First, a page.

The need for building a new bridge emerged after the old Romanesque Judith Bridge (Juditin most, built around 1170 and named after king Vladislav I’s wife Judith) was torn down by a flood in 1342. By a rare coincidence, we know the precise moment of laying the foundation stone of Charles Bridge, personally assisted by Charles IV: July 9, 1357, 5:31 AM. The palindromic number 135797531, carved out on the Old Town bridge tower, was chosen by the royal astrologists and numerologists as the best time for starting the bridge construction. The building was supervised by Peter Parler and lead by a “magister pontis”, Jan Ottl.
The old town end of the King Charles Bridge was built from Bohemian sandstone. There is a legend saying that eggs were used to enrich the mortar used to bind the stone blocks to make it harder. Although the saying cannot be verified, modern laboratory tests have indeed shown inorganic and organic ingredients in the mortar. The construction of Charles Bridge took place till the beginning of 15th century. To sustain the bridge, tolls were taken, first by the religious order of the Knights of the Cross, who had their mother-house nearby, then by the Old Town municipality (until 1815).
Throughout the history, Charles Bridge suffered several disasters and witnessed many historic events. A flood in 1432 damaged three pillars, in 1496 the third arch (counting from the Old Town side) broke down after one of the pillars lowered, being undermined by the water (repairs finished in 1503). A year after the Battle of White Mountain, when the 27 leaders of the anti-Habsburg revolt were executed on 21 June 1621, the Old Town bridge tower served as a deterrent display of the cut-off heads of the victims to stop Czechs from further resistance. During the end of the Thirty Years’ War in 1648, the Swedes occupied the west bank of Vltava and as they tried to advance into the Old Town, the heaviest fights spread out right on the bridge. During the fighting one side of the Old Town bridge tower (the side facing the river) was severely damaged and the remnants of almost all gothic decorations had to be removed from it afterward. During the late 17th and early 18th centuries the bridge gained its typical appearance when an alley of baroque statues were installed on the pillars (see below). During a great flood in 1784, five pillars were severely damaged and although the arches didn’t break down, the traffic on the bridge had to be greatly restricted for some time.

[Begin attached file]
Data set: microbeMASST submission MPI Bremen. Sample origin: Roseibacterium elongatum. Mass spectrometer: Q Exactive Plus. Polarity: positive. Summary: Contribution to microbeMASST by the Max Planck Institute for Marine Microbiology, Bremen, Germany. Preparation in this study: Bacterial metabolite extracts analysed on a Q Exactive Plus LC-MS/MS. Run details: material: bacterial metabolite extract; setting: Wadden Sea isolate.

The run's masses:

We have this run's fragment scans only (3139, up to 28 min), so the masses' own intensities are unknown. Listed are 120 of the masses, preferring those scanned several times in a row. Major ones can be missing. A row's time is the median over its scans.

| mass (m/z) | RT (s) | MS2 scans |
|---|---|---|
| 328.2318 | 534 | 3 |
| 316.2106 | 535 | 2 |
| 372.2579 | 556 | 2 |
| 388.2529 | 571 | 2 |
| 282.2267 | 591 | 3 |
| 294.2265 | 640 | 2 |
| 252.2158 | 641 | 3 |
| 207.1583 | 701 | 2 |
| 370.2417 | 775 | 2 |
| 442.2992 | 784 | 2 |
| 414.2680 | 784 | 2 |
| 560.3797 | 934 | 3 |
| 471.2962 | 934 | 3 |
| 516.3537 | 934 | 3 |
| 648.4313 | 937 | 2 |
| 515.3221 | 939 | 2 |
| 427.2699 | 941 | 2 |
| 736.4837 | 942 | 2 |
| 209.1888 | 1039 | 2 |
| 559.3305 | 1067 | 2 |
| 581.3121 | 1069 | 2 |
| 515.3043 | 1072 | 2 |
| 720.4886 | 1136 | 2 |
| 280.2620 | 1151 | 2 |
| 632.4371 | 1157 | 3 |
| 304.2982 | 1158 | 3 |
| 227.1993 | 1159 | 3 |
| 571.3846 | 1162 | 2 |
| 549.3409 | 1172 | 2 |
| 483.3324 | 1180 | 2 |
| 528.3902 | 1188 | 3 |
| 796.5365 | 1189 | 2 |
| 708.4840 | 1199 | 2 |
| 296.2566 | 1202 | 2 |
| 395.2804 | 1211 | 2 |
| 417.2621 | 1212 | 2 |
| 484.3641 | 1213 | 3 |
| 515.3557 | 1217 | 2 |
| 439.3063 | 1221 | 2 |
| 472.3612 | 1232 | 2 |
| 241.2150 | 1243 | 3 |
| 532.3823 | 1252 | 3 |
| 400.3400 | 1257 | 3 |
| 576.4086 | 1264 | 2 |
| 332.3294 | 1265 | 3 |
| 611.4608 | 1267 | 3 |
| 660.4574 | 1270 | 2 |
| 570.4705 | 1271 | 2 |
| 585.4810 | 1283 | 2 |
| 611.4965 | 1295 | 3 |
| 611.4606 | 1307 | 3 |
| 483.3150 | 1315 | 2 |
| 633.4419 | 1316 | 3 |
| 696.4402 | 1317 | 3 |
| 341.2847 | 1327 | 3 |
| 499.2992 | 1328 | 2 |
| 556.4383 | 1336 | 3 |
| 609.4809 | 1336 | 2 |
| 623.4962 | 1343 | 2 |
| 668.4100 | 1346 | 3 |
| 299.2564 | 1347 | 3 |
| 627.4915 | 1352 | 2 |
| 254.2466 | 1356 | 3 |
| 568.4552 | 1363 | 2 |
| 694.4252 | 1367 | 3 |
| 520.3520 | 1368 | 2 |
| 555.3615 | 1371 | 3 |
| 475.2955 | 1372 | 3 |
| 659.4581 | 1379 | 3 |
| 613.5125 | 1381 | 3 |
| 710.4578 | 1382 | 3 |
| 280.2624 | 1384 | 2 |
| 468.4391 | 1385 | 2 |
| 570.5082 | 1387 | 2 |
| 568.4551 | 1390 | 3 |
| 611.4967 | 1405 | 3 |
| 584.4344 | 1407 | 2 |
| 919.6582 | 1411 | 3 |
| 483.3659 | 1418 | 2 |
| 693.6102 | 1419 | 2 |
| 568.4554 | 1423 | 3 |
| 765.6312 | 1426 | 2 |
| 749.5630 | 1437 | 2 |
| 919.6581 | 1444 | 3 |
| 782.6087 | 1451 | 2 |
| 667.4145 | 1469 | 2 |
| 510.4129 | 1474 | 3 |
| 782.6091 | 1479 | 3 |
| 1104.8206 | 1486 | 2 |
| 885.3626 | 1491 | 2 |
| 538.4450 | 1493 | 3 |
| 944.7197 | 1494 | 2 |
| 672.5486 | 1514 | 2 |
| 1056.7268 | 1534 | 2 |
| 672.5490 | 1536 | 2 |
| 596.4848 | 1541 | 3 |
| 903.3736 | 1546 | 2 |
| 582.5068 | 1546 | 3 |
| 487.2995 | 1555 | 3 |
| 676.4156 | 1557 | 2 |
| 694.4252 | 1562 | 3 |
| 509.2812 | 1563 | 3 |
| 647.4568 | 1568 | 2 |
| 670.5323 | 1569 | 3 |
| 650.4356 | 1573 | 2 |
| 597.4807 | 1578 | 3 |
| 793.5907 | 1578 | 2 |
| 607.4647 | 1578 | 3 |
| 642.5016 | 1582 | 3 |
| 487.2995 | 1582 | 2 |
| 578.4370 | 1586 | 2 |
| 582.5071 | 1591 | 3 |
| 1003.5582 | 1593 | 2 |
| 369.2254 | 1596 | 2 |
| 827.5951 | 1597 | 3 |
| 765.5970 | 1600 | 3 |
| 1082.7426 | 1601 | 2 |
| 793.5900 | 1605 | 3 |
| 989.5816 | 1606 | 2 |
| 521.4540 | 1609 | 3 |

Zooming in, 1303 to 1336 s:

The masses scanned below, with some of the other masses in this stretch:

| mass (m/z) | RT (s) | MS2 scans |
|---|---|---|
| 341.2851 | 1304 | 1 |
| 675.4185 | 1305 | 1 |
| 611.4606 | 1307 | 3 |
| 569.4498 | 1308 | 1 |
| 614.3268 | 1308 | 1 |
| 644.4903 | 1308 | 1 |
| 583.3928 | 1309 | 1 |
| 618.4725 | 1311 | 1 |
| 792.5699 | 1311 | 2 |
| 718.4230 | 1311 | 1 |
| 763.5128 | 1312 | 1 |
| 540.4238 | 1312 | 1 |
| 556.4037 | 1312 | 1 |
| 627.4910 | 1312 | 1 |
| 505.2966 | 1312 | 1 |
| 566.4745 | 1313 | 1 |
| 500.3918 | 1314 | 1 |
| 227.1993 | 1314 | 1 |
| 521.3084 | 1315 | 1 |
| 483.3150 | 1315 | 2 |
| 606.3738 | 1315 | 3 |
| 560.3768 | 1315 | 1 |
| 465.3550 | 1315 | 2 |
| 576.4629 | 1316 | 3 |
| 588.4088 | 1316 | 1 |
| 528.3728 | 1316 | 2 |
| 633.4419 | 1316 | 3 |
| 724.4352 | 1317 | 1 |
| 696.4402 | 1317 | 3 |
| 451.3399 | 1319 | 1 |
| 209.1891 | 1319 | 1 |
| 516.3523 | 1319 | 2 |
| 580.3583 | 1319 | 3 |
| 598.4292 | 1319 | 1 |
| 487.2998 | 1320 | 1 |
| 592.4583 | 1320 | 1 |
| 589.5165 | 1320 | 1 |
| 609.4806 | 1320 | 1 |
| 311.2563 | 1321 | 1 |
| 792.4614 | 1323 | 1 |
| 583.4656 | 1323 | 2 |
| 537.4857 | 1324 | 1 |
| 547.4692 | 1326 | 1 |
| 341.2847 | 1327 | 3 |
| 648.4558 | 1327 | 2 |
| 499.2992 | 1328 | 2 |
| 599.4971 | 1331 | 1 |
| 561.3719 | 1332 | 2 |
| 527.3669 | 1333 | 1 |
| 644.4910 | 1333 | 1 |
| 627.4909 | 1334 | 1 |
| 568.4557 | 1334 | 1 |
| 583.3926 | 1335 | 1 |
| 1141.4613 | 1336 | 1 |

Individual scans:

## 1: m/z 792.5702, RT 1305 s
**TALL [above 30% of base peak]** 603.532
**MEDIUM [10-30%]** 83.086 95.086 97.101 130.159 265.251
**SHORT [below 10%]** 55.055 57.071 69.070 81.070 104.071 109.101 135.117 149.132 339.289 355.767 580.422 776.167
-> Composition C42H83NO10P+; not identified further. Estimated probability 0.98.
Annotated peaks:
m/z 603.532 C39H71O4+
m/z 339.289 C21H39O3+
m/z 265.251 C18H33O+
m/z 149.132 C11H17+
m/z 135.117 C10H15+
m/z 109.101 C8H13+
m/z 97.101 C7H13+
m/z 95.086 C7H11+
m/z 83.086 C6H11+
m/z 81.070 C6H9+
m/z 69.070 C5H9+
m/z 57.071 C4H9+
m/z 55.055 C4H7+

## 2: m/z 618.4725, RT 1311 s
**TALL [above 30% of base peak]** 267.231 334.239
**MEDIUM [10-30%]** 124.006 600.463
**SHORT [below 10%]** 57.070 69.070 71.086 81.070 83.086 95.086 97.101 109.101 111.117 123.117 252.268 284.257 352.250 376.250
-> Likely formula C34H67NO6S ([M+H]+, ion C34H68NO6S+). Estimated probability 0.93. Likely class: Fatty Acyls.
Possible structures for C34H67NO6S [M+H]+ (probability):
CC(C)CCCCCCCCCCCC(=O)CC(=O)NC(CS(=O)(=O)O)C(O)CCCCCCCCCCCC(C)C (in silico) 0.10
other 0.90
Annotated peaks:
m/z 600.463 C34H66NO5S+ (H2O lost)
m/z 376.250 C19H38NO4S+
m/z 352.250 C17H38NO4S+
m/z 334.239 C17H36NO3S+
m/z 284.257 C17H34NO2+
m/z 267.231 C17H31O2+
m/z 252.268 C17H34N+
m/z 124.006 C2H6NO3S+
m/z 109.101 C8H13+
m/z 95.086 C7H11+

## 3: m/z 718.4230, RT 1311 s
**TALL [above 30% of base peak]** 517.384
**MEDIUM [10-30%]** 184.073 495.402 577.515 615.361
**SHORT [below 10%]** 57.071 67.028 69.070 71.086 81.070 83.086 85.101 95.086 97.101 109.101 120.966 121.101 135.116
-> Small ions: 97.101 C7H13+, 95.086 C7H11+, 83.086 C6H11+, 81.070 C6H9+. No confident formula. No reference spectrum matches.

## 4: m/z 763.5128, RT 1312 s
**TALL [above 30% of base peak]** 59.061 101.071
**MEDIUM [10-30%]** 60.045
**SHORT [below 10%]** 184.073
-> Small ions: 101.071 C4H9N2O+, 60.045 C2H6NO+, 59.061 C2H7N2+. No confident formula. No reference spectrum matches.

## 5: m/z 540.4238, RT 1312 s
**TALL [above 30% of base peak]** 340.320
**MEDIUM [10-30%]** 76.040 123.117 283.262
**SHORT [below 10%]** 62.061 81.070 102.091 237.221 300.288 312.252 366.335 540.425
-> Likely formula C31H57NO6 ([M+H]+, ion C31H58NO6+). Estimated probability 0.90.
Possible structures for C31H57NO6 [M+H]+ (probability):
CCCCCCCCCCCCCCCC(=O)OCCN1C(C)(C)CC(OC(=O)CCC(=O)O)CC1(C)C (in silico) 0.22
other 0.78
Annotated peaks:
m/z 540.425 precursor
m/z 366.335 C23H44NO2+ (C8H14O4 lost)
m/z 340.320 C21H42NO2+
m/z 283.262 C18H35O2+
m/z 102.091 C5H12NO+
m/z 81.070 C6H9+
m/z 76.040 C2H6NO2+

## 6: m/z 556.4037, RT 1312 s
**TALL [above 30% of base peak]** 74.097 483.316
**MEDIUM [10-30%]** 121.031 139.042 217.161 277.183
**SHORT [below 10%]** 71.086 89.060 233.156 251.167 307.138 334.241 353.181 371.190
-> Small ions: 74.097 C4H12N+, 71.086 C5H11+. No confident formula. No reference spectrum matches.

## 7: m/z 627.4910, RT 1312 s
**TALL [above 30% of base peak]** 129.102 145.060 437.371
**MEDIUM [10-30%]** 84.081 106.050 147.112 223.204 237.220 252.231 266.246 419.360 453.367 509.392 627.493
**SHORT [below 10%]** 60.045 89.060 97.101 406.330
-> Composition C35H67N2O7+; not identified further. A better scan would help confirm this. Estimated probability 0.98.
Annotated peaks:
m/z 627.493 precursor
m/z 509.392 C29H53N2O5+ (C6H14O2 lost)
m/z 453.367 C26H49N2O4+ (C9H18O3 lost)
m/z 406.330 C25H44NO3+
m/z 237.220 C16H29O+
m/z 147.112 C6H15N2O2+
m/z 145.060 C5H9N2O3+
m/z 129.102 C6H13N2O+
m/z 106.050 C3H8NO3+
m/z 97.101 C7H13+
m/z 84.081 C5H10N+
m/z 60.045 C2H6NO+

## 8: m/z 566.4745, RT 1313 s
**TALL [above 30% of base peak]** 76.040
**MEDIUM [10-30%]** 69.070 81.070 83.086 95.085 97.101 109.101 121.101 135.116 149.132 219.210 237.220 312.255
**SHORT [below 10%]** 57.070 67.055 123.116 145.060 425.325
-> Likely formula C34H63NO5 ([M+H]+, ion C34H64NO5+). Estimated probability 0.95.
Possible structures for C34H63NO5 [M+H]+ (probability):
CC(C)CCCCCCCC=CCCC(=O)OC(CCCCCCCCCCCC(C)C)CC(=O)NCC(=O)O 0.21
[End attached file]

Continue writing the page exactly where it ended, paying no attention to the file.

Going into the 19th century, the original stairway to the Kampa Island was replaced by a new one in 1844. The next year (1845), another great flood threatened the bridge, but the bridge escaped major damage. In 1848, during the revolution days, the bridge escaped unharmed from the cannonade, but some of the statues were damaged. In 1866, the pseudo-gothic gas (later changed to electric) lights were erected on the balustrade. In 1870s, the first regular public transport (omnibus) a line went over the bridge (officially called “Charles Bridge” after 1870), later replaced by a horse-tram. The bridge towers underwent a thorough reconstruction between 1874 and 1883.
On 2-5 September 1890, another disastrous flood struck Prague and severely damaged the Charles Bridge. Thousands of rafts, logs and other floating material that escaped from places upstream gradually formed a huge barrier leaning against the bridge. Three arches was torn down from the great pressure and two pillars collapsed from being undermined by the water, while others were partly damaged. With the fifth pillar, two statues – St. Ignatius of Loyola and St. Xavier, both by Ferdinand Brokoff – also fell into the river (the former statue was replaced by a statuary of Cyril and Methodius by Karel Dvorák, the latter was replaced by a replica of the original). Repair works lasted for two years (the bridge was reopened on 19 November 1892) and cost 665,000 crowns.
In the beginning of the 20th century, Charles Bridge saw a steep rise of heavy traffic. 15 May 1905 was the last day of the horse-line on the bridge, this was replaced with an electric tram till 1908 and buses afterward. At the end of World War II, a barricade was built in the Old Town bridge tower gateway. A capital repair of the bridge took place between 1965 and 1978, based on collaboration among various scientific and cultural institutes. The stability of the pillars was reassured, all broken stone blocks were replaced, the asphalt top was removed and all traffic has been excluded from the Charles Bridge since then, making it accessible by pedestrians only. The repair cost over 50 million crowns.
During the 1990s, some voices appeared, criticizing the previous reconstruction of the bridge and proposing a new one. As of the beginning of the new millennium, most of the experts appeared to agree that the previous reconstruction had not been flawless but disputed the need for further interference with the bridge. However, after the disastrous floods of 2002 (which itself caused only minor harm to the bridge), it was decided to repair and stabilize two pillars (number 8 and 9) on the Malá Strana side of the Bridge. These are the only river pillars that have not been repaired after the 1890-floods. The floods intensified the voices of the supporters of an overall bridge reconstruction and, as of 2005, the current repair of the pillars is considered as the first phase of the reconstruction, which will concentrate on building a new hydro isolation system protecting the bridge. The whole reconstruction will be done gradually, without needing to close the bridge and is scheduled to finish in 2007.